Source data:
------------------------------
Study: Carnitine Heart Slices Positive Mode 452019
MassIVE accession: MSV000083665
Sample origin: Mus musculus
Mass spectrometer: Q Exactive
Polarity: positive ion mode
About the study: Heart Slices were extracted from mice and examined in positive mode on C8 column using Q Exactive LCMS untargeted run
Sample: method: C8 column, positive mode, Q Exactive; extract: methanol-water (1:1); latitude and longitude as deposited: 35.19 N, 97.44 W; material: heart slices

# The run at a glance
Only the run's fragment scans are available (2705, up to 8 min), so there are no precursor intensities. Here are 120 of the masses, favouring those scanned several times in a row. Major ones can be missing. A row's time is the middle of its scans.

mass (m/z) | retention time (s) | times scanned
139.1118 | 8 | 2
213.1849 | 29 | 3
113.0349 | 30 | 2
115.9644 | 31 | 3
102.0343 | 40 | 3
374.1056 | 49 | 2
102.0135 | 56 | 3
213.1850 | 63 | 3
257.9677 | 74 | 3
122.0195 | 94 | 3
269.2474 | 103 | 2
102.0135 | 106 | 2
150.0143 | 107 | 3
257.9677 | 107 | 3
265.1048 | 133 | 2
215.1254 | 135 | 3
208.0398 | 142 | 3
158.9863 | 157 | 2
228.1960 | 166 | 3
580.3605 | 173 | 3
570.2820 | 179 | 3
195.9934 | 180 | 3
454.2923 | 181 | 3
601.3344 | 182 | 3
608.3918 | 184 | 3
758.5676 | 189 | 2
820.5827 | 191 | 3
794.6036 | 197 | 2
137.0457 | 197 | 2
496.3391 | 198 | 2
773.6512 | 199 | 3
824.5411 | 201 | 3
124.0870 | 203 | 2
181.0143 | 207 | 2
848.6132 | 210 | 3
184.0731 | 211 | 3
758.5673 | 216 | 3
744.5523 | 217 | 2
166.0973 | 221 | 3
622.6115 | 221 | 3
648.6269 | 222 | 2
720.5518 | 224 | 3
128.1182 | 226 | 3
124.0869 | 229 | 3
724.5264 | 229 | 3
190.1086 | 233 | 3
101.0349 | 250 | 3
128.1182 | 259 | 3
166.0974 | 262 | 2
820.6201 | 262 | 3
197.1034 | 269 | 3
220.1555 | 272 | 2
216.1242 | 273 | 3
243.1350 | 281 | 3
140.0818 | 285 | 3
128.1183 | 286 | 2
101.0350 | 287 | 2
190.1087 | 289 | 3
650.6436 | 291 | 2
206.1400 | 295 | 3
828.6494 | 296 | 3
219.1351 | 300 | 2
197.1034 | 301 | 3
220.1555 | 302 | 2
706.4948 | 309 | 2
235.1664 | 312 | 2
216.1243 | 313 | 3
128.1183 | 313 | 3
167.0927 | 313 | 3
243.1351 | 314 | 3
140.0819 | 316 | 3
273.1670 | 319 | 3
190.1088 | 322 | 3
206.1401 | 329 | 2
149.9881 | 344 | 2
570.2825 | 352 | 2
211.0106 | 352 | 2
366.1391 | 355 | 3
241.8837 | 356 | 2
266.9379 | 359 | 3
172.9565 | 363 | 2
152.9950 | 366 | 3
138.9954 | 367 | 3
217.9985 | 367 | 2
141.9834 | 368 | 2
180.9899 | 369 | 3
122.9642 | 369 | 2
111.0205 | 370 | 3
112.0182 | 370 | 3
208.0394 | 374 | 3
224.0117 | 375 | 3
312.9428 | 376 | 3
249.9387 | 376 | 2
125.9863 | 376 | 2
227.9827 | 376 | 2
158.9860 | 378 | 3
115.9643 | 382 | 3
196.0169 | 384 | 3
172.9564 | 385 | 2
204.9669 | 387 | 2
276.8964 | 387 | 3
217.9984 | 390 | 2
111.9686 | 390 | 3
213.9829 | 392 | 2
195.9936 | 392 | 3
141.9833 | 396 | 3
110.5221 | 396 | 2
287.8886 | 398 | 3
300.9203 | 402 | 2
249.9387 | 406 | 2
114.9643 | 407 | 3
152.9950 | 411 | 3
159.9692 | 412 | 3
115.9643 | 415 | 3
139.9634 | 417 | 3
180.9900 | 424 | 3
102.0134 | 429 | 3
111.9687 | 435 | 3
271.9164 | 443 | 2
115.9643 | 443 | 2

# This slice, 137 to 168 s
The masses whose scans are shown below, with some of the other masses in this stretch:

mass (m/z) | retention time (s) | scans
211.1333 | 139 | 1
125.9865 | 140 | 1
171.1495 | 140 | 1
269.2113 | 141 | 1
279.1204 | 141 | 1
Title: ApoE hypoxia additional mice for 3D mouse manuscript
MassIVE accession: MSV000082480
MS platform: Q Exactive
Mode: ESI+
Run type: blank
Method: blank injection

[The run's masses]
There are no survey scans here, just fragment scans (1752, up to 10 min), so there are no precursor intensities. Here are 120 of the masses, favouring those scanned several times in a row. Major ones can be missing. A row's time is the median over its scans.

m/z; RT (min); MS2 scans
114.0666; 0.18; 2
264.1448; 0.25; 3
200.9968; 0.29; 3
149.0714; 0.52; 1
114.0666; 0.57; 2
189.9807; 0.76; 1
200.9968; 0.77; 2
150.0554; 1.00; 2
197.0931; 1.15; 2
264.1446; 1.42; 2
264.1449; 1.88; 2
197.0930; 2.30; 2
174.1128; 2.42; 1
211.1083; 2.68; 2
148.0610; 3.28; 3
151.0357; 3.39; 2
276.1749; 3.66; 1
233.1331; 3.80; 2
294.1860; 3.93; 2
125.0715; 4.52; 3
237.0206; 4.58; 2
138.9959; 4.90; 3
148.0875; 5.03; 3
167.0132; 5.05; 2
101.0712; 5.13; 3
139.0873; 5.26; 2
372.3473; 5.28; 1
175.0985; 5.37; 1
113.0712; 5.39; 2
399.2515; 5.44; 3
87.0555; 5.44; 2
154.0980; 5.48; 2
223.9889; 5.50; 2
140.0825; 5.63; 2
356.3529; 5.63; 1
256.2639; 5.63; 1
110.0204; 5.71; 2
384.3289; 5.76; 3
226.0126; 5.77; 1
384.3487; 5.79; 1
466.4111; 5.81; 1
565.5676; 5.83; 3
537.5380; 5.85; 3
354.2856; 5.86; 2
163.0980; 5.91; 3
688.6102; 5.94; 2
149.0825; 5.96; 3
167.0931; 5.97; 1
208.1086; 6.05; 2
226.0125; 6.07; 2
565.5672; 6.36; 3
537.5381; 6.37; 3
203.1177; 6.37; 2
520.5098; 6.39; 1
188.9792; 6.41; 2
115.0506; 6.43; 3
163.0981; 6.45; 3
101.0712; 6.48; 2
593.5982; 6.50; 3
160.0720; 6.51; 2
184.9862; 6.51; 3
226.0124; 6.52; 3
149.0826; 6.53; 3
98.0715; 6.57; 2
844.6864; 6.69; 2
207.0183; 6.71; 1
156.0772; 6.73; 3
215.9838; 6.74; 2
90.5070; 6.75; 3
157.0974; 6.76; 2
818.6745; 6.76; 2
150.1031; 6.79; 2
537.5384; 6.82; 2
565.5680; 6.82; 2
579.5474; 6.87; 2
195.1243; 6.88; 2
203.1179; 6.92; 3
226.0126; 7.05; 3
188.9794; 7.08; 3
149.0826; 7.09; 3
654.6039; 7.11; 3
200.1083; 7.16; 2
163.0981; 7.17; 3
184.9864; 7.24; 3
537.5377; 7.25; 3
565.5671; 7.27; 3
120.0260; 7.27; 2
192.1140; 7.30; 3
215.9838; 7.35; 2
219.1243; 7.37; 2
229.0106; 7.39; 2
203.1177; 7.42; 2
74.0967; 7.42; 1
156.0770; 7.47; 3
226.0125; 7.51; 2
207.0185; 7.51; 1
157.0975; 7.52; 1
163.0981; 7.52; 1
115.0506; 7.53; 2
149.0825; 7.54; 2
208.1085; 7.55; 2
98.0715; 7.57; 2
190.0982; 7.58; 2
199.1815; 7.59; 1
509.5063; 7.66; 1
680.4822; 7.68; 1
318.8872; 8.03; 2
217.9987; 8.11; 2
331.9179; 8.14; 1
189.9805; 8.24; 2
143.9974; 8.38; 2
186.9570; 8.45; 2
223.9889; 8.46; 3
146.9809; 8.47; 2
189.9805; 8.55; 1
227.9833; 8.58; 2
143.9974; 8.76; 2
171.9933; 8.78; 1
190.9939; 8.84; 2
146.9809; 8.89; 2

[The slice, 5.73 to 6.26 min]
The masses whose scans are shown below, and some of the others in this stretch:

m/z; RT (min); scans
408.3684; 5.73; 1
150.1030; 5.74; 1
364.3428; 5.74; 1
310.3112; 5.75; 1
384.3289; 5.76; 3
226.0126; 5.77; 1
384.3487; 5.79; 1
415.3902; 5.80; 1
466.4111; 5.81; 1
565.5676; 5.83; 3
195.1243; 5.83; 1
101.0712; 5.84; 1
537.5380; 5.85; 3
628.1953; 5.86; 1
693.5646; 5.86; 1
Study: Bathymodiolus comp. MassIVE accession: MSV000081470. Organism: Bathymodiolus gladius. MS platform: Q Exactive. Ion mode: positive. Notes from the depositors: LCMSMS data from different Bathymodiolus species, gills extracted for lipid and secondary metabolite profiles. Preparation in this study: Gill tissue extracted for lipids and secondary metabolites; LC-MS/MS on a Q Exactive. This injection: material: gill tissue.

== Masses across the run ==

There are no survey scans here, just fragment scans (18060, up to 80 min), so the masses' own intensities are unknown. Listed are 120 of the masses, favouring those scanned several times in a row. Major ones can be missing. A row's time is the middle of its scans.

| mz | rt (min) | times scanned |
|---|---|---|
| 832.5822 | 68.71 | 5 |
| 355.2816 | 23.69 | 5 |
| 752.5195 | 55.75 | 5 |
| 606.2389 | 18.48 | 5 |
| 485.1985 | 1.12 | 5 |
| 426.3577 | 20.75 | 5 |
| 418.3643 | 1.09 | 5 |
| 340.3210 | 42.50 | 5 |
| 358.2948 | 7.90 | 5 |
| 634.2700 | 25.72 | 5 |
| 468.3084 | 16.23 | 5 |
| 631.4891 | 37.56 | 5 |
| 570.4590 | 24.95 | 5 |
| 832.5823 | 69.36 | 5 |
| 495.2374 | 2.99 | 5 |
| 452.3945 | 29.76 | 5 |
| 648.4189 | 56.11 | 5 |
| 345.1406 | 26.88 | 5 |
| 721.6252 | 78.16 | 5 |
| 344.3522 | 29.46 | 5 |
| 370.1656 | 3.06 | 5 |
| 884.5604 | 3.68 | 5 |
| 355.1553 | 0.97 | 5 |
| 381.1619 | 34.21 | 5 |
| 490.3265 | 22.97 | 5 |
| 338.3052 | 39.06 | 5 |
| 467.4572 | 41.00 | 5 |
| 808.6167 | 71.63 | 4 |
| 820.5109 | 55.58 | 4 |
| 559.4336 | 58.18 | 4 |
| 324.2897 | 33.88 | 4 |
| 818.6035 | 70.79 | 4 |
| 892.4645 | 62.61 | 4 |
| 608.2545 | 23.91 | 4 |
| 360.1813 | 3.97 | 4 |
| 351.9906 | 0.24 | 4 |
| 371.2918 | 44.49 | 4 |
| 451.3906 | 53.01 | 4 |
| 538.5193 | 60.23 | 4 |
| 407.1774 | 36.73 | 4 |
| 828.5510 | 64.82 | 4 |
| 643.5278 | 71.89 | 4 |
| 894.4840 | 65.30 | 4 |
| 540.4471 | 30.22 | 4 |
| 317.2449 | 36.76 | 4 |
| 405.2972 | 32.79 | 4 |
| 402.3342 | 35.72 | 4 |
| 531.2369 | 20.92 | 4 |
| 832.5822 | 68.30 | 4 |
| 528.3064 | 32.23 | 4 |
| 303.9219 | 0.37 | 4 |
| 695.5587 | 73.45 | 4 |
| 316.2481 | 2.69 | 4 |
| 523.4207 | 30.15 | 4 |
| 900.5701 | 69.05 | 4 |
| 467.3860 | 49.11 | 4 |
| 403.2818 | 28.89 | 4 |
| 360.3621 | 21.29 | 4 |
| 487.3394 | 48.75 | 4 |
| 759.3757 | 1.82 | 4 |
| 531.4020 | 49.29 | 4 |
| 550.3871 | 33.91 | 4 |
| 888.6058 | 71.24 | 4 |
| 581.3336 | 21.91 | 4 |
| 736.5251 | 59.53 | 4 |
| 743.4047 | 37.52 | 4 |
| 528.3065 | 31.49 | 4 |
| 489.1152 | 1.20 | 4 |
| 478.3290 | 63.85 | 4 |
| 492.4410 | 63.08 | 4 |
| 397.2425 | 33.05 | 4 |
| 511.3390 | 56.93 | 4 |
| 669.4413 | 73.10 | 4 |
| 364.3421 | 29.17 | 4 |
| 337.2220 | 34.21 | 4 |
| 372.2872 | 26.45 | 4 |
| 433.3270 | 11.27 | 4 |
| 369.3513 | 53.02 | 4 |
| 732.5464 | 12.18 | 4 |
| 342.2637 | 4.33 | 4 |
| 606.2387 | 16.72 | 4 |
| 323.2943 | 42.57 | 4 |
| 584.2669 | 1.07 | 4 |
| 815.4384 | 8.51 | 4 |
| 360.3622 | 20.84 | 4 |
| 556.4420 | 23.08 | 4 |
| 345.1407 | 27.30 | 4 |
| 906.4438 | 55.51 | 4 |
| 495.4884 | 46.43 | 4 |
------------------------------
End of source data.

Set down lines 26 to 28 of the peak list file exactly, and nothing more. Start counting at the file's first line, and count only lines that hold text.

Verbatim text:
215.1254 | 135 | 3
208.0398 | 142 | 3
158.9863 | 157 | 2